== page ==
Researcher discusses mental health in Hispanic and Latino communities amid COVID

Elizabeth M. Martinez. Credit: University of Minnesota

The COVID-19 pandemic has exacerbated mental health challenges and barriers in the United States. According to the Kaiser Family Foundation, Hispanic adults, children and adolescents have been disproportionately affected by the pandemic. Additionally, people may have nervous feelings as the pandemic restrictions have been lifted.

Elizabeth M. Martinez, Postdoctoral Fellow at the University of Minnesota School of Medicine, talks about mental health in the Hispanic and Latino communities.

Q: How can the pandemic affect a person’s health on a daily basis?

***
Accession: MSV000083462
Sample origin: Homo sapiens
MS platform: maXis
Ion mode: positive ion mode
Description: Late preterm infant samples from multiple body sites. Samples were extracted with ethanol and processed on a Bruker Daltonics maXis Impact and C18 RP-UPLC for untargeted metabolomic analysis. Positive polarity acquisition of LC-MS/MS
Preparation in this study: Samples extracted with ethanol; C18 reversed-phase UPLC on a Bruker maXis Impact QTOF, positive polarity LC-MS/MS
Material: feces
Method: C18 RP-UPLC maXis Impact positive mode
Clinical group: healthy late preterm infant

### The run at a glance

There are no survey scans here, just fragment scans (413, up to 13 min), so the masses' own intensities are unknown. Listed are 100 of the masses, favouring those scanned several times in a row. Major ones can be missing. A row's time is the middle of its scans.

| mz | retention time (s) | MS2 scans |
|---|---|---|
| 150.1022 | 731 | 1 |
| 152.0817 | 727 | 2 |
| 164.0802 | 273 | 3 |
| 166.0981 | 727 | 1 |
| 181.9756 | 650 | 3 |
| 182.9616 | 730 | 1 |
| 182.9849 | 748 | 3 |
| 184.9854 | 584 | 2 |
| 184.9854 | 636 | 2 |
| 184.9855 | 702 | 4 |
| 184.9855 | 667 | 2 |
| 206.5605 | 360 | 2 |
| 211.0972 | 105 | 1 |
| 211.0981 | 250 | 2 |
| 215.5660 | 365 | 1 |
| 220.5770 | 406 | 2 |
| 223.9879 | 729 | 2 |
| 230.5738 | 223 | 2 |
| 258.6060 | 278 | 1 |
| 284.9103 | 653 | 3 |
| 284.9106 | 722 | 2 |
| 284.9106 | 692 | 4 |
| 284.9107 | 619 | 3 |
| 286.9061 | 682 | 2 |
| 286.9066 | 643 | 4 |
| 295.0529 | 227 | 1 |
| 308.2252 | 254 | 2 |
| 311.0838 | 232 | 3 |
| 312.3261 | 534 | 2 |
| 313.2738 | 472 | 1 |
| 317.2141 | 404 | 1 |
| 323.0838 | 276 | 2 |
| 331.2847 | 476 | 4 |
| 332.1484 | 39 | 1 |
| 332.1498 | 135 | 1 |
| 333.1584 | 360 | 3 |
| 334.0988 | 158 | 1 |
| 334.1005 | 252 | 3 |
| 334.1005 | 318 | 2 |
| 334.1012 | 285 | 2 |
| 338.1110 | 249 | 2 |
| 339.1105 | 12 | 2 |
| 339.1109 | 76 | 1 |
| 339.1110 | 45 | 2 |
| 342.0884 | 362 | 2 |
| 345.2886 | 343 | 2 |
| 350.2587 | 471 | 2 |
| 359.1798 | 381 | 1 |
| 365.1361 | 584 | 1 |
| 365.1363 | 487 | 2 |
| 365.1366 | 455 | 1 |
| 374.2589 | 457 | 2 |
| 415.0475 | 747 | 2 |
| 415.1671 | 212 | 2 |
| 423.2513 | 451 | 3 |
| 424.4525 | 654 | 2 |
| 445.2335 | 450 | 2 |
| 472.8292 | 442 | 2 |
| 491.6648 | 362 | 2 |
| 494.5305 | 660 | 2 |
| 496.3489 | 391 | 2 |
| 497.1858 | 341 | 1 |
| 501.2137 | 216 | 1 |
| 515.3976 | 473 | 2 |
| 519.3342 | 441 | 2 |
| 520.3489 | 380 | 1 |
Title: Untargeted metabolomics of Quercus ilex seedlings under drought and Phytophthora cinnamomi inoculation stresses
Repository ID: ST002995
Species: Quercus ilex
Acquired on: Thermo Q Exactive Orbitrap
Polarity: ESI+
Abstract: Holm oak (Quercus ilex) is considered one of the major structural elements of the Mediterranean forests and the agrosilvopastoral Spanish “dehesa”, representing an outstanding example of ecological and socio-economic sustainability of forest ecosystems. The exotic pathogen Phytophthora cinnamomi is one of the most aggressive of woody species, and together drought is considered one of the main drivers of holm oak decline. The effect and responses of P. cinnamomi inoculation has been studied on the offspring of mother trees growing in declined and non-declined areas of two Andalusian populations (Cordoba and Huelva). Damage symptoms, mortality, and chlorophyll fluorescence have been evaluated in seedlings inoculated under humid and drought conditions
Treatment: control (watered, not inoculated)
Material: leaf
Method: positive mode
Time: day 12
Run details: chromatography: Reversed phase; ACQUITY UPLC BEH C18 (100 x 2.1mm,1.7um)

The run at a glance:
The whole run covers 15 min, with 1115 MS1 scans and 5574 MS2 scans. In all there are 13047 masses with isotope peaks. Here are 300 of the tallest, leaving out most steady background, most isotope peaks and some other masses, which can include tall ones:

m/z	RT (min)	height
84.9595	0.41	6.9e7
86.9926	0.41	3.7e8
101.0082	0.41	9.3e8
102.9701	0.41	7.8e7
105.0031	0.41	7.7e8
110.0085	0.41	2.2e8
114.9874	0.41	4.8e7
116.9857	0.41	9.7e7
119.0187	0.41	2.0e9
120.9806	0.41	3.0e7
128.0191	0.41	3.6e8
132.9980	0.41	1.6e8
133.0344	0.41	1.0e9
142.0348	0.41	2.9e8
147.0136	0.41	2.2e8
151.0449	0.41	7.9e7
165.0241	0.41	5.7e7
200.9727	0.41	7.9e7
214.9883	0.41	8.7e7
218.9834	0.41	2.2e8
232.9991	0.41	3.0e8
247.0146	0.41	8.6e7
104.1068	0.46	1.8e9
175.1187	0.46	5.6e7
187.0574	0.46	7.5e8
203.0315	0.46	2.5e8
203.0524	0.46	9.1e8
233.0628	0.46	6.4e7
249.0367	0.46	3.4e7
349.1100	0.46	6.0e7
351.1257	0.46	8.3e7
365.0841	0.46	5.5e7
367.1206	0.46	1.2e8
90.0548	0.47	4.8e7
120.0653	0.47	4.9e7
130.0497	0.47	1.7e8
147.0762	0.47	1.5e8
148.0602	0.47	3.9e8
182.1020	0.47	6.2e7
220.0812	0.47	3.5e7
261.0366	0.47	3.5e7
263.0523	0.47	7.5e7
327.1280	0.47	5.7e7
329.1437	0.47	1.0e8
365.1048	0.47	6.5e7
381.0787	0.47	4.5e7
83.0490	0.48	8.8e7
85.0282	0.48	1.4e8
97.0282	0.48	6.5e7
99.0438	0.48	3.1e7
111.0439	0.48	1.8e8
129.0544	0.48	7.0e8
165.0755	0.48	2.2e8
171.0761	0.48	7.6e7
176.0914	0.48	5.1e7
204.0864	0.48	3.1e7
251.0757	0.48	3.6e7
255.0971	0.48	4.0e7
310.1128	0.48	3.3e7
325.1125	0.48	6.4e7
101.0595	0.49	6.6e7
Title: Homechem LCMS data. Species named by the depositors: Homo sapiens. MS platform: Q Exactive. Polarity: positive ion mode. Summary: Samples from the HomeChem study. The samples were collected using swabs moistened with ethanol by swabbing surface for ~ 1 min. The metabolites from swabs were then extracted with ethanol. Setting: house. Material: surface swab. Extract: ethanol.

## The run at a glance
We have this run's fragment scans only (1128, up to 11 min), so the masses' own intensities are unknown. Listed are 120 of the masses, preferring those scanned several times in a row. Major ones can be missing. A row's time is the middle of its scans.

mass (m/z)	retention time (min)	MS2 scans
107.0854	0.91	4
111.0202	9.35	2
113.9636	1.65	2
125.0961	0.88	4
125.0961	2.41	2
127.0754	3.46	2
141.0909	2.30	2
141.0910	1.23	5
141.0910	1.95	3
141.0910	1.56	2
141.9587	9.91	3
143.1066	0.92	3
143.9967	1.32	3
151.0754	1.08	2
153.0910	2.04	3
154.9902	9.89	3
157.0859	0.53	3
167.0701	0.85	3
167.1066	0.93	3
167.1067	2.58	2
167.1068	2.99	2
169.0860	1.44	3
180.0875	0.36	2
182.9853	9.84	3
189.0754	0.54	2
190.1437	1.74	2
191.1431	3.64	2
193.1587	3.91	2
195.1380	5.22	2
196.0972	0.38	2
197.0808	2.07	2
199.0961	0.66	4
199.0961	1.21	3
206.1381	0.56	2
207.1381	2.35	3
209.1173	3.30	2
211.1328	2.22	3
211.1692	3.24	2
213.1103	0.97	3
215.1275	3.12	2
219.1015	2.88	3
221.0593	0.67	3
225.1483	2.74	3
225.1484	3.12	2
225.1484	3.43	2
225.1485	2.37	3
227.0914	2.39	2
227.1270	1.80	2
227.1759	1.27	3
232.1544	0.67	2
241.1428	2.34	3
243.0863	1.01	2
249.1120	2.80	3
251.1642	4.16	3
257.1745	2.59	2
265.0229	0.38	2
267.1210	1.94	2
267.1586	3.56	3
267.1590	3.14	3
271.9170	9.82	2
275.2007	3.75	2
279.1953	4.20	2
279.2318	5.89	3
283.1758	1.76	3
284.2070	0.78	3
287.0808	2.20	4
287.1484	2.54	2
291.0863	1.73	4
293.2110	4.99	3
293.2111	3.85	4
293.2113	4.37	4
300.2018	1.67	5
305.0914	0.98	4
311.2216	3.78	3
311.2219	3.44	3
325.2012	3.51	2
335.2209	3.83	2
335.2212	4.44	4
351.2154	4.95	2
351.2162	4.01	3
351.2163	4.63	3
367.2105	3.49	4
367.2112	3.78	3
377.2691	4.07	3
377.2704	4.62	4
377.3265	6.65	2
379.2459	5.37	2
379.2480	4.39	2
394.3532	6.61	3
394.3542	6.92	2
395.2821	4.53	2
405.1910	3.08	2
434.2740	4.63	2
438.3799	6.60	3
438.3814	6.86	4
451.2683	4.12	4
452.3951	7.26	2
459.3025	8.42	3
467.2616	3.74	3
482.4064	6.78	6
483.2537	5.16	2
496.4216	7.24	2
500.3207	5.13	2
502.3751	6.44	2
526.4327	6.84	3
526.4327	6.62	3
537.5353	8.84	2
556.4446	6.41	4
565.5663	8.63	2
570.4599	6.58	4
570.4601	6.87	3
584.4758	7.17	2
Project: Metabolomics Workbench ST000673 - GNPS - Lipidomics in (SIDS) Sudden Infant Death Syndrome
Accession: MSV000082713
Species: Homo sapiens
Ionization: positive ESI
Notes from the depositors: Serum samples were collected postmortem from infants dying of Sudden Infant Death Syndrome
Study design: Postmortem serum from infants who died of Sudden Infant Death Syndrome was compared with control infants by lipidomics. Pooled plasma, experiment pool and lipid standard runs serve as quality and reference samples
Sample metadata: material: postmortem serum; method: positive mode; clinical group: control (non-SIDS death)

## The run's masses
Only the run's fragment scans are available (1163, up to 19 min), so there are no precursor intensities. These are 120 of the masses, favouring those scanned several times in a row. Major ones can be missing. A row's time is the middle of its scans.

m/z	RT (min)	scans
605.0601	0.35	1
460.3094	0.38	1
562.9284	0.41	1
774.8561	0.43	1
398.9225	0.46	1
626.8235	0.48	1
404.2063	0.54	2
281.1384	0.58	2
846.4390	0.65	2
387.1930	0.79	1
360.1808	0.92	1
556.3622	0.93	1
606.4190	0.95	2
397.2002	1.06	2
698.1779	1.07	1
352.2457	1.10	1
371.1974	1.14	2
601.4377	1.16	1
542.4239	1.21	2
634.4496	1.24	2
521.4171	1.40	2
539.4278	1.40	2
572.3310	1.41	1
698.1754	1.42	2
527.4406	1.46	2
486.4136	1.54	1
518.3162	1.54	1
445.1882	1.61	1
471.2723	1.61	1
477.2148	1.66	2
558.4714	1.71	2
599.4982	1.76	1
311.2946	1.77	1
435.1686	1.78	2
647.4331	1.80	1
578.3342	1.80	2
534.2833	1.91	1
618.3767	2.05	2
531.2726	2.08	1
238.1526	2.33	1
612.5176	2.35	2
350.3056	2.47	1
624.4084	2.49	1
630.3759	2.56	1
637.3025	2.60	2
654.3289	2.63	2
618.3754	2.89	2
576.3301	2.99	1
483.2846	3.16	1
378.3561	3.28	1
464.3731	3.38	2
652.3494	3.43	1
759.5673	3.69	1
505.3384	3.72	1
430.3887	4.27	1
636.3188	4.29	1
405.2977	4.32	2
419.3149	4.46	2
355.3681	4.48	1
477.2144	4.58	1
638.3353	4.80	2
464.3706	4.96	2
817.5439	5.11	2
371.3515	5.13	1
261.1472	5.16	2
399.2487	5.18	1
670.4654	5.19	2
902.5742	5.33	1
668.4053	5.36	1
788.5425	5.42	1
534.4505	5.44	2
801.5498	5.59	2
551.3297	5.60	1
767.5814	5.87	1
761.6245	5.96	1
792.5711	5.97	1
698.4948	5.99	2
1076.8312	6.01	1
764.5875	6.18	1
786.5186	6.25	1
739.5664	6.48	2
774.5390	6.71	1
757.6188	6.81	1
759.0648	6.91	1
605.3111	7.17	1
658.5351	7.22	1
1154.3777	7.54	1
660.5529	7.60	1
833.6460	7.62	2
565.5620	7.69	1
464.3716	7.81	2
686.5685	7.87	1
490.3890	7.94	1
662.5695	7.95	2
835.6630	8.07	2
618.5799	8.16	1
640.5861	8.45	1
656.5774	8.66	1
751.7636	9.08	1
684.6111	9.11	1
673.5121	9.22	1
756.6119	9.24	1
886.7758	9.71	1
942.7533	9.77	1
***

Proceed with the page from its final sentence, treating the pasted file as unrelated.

Martinez: The COVID-19 pandemic has had a huge effect on our lives. Overnight, our lives have been drastically changed with public health measures to reduce the risk of contracting the virus throughout the past year. In the face of fear of the effects of COVID-19, a new virus that we know little about, it is normal that many of us have felt fear, stress and anxiety. Worry that oneself or that our family and friends will get sick is common, as well as the worry and sadness caused by the restrictions we have had to face. With public health measures and social distancing, many people have felt isolated and stressed.